I love that Ansley has made a new friend.  This is Emily from Arkansas.  She is 8 and was adopted a few years ago.  She came to get a little sister, age 6, I believe.  

This is where we bought the subway tickets.

Outside the zoo….they are decorated for May 1st.  It is their "Labor Day" and a holiday.  
Most workers get 2-3 days off to celebrate.

Snoozing away...


Some people dress up to come to the zoo, and here in China, I've seen many of the men carrying the wife/girlfriend's purse….interesting….

Oh, and neck bibs were out in force again today, just no pictures to show.


The elephant was hot and inside his "house."  All you can see here is his trunk and tusks.

This is the panda habitat. 
Unfortunately, they were inside their house having lunch while we were there.

Ice Cream Break!

After we got off the subway, we walked to a store called Aeon.  It is basically a Super Target that is about 5 stories high.  The bottom level is the supermarket, and the upper levels have baby supplies, clothes, toys, adult clothes, shoes, housewares, etc.   We needed some diapers and a new sippy cup.  (Unfortunately, we left Olivia's favorite cup at the Chinese restaurant the other night, and she is not happy with the others that I brought.)  

We then walked a couple of blocks to McDonald's.  Let me tell you how excited I was for a hamburger and french fries!!!  I cannot even begin to tell you!!  We had a great time there and then walked back to the hotel.  The girls then napped.  It was a busy day yesterday and today, so it was nice to get some rest.  After that, I took the girls to the indoor playroom here at the hotel, and Philip walked to Pizza Hut to get pizza.  We had a pizza party in our room.  Definitely not a healthy diet for us today, but after many days eating what we've been eating, I didn't mind to splurge!   After dinner, it was bath time.  Olivia will now sit down in a regular bath tub and has so much fun with Ansley.  It is such a blessing to hear their giggles while playing together.  I never really thought that day would come, and I can't ever imagine growing tired of hearing it.

It's hard to believe, but tomorrow is our last full day in China and then we start the trek back.  We have a free day until around 4:15pm, when we meet our guide in the lobby to get the kids' visas.  Our plan is to take our time in the morning with breakfast, possibly take the girls to the pool, and then pack…..we basically have no plans, which is nice.  We have to leave the hotel bright and early on Thursday morning, so it will be an early night for us tomorrow night as well.  We will be taking a van to Hong Kong to catch our flight.  We fly to Chicago and then on to NashVegas!!!

It has definitely been the trip of a lifetime.  For all of you parents in the process, or getting ready to travel, it is true what you hear:  if you can make it the week in the province, it will feel like a mini-vacation once you get to Guangzhou!  Trust me! This 2nd week has flown by!!  Granted, they've kept us pretty busy, but the hotel and surroundings are just so much nicer!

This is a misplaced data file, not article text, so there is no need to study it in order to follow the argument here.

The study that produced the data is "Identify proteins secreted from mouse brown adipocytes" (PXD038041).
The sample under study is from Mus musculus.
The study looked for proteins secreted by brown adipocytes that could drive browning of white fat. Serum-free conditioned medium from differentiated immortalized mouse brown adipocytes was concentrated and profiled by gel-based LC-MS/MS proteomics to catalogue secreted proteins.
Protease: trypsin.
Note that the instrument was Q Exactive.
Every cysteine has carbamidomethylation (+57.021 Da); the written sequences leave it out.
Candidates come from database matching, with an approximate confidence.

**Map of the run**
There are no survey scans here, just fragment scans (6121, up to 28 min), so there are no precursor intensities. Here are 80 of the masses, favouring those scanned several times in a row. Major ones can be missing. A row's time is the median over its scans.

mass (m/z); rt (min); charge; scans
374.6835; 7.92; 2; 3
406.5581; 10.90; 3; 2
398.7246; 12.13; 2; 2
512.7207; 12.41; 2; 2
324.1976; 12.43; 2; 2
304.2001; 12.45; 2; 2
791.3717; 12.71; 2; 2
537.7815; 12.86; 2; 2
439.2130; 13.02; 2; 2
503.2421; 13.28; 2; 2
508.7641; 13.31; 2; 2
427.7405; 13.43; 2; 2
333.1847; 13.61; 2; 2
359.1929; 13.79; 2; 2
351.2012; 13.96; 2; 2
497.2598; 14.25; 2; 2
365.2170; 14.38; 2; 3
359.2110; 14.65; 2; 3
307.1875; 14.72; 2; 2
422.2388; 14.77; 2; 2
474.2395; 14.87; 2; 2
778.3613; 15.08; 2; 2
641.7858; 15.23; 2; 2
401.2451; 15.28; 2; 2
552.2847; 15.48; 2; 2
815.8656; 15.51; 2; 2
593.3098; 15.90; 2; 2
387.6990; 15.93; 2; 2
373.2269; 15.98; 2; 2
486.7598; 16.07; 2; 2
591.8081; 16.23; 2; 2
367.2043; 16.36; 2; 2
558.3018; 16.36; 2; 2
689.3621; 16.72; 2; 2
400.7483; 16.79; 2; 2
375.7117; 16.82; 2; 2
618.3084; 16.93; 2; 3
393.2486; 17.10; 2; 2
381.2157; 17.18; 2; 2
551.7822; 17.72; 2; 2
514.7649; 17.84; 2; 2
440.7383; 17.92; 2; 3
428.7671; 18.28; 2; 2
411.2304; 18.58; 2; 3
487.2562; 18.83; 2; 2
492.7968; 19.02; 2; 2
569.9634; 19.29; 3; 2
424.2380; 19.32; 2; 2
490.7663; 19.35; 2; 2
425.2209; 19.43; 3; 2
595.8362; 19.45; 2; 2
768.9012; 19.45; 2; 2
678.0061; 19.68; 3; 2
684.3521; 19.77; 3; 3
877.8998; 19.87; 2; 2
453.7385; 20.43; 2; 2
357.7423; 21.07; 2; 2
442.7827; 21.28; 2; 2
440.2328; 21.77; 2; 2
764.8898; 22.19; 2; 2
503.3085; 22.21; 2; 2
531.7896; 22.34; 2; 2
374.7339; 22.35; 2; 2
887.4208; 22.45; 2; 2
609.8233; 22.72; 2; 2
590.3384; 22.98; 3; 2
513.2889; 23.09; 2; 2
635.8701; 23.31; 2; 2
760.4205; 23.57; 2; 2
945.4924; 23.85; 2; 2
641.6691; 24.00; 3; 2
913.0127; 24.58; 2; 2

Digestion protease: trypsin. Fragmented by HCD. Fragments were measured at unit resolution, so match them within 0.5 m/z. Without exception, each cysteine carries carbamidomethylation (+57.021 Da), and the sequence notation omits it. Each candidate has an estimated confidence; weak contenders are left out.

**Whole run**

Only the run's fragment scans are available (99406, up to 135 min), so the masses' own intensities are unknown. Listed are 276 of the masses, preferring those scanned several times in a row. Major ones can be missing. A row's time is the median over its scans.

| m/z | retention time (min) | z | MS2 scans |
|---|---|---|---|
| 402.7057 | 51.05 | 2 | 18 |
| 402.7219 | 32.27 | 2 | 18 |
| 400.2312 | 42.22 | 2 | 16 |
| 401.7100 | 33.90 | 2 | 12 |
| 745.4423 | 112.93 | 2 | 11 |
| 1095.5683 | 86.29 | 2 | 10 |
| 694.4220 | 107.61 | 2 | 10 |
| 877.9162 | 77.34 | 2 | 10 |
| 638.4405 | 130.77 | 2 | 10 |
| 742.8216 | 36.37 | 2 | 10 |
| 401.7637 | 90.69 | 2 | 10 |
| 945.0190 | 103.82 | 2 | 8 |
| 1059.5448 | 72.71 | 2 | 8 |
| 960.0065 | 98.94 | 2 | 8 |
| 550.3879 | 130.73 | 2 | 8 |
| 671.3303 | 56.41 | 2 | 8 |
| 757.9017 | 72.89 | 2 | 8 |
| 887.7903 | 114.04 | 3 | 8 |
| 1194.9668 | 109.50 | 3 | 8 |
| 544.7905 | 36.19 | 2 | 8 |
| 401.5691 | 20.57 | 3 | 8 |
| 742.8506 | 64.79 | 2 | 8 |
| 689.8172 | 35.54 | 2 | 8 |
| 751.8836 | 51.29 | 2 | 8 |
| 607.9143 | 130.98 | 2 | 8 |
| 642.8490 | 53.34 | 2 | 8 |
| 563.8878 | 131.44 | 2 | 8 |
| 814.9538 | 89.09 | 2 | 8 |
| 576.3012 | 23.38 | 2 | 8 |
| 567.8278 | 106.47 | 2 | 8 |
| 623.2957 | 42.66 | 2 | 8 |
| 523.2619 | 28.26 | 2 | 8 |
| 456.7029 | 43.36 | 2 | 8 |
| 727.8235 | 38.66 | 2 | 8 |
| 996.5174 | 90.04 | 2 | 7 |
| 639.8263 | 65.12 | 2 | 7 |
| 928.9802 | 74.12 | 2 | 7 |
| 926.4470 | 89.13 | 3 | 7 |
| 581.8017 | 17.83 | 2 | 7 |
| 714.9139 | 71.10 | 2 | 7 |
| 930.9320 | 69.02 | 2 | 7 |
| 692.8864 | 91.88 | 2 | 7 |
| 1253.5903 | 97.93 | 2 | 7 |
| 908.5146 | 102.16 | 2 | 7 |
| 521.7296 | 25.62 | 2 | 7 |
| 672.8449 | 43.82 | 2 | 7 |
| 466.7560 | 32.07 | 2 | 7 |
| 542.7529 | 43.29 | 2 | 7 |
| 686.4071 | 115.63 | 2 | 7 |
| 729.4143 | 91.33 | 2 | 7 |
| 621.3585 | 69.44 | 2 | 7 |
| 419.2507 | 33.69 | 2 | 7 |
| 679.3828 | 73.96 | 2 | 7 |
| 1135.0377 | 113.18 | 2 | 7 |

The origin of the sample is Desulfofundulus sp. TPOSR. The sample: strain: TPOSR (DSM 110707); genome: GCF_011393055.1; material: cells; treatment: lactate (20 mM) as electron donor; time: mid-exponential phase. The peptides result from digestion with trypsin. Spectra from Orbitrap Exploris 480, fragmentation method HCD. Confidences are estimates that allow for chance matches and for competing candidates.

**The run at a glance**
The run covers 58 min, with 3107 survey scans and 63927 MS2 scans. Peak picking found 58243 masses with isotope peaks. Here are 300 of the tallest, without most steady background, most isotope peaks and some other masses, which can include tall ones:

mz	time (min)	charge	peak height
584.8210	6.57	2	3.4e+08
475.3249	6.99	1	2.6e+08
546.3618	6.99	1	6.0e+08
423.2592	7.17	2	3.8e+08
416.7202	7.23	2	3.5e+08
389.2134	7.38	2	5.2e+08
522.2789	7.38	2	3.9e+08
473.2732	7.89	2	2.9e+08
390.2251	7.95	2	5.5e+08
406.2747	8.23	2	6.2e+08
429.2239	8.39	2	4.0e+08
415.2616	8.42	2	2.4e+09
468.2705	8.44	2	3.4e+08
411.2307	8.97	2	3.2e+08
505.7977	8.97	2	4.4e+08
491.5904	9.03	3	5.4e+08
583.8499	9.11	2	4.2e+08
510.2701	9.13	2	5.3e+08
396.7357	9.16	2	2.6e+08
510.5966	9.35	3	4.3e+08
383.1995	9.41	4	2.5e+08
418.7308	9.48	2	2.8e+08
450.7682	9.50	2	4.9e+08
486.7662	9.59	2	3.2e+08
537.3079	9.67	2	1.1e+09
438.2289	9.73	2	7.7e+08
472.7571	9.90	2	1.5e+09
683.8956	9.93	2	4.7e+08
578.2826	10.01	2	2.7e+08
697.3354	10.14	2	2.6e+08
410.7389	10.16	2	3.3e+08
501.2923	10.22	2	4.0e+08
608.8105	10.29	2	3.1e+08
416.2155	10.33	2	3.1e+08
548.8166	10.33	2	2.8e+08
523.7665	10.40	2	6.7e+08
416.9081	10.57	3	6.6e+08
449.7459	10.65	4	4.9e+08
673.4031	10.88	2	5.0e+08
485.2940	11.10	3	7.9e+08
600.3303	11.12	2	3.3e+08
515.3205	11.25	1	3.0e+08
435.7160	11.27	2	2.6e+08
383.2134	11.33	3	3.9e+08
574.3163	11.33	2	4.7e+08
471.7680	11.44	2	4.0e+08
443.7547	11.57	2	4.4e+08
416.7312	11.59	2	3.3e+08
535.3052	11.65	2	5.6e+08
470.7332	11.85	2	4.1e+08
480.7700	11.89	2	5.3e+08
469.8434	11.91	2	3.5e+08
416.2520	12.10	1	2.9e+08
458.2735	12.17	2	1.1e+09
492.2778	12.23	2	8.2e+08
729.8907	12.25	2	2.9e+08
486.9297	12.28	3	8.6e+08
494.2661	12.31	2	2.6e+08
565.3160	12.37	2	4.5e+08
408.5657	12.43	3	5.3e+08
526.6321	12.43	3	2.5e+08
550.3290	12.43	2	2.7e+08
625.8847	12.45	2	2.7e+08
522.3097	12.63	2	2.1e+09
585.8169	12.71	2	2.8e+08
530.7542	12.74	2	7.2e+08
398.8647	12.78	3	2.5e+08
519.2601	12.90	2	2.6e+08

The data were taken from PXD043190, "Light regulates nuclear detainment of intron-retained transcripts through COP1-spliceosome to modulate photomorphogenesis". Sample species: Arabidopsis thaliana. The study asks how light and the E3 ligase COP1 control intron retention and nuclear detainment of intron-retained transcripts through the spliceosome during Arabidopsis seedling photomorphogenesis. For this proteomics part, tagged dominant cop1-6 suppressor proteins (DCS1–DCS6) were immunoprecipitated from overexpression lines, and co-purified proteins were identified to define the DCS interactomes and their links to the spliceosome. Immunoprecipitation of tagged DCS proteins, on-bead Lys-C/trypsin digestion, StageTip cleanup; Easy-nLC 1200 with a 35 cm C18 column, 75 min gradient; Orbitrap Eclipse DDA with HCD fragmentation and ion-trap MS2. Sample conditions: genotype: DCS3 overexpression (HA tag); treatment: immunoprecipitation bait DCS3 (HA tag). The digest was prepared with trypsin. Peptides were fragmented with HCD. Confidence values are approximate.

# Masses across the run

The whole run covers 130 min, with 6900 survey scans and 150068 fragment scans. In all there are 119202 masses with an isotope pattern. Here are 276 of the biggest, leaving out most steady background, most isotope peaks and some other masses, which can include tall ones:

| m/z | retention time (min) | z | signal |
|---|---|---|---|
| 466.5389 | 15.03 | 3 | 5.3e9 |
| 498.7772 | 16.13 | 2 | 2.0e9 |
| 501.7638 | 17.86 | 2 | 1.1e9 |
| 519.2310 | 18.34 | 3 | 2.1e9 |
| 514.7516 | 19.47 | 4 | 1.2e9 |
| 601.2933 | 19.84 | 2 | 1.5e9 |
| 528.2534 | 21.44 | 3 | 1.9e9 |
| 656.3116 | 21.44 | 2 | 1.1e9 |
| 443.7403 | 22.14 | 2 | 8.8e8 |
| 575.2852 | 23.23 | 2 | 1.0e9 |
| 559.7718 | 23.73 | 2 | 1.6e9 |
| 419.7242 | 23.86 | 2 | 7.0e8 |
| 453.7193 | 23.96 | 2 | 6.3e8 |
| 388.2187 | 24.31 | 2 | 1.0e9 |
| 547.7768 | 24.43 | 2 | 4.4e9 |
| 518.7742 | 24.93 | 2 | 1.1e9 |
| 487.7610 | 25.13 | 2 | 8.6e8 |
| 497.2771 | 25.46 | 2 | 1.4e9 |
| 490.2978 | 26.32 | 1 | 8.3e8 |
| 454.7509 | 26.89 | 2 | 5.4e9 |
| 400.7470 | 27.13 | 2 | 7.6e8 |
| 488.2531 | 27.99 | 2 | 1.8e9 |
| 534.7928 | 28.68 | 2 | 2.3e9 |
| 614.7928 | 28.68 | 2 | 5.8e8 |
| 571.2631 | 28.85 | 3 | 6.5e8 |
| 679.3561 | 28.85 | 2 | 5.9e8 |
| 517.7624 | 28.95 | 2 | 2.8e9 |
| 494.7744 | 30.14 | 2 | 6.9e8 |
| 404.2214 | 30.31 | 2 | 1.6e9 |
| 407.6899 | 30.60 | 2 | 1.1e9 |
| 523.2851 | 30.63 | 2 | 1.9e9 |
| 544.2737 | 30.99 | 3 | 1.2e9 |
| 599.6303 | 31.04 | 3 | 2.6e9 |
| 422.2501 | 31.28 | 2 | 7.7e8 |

You know, it is so amazing how you immediately bond with these families, and when someone asks, "How are you doing?" it means so much more….it means, "How is your newbie doing?"  "How are you sleeping?"  "How's the transition going?"  "How are the siblings bonding?"  "How are you bonding with the newbie?"  And, since Olivia is seriously the only healthy one that I've seen this trip, I don't mind asking what the special need is….if I can't tell.  Everyone is so open about sharing their journey and their story.  We are so blessed that God chose us to be in this special circle of wonderful people.  

We understand that the weather has been bad in the Southeast.  We pray that all of you are safe.

Until next time,

Day 10 - One Week with Olivia, Shamian Island, and Pearl River Cruise

Ni Hao!  Sorry for the delay in this post.  I am one day behind.  We got in so late last night and had to be up so early today that I just didn't have a chance to blog.

I can hardly believe that we have had our precious little Olivia for one week!!  Part of me feels like we've had her forever, but part of me feels like just yesterday when we were in Changsha on the van ride over to get her.  I was a nervous wreck.  We've come a L-O-N-G way in just week; I can't imagine what the future holds.  She is THE BEST!  She pretty much goes with the flow; she's pretty easy-going;  she does a great job playing by herself; she is almost always happy; and she is definitely coming out of her shell.  We still don't have many Chinese words, but a few are popping out here and there.  She is beginning to understand what we're saying to her, and for the most part, she responds when we call her name, "Olivia."  We hardly use "Yu Yu" anymore.  She will also come when you say, "Come on, Olivia."  She hums when we walk down the hall together and even appeared to be singing a little song this morning on the way to breakfast.  I can't wait for you all to meet her.

We had a free morning, so we took our time at breakfast and then played in the hotel outdoor play area.  Olivia enjoyed learning to slide.

Crazy hair!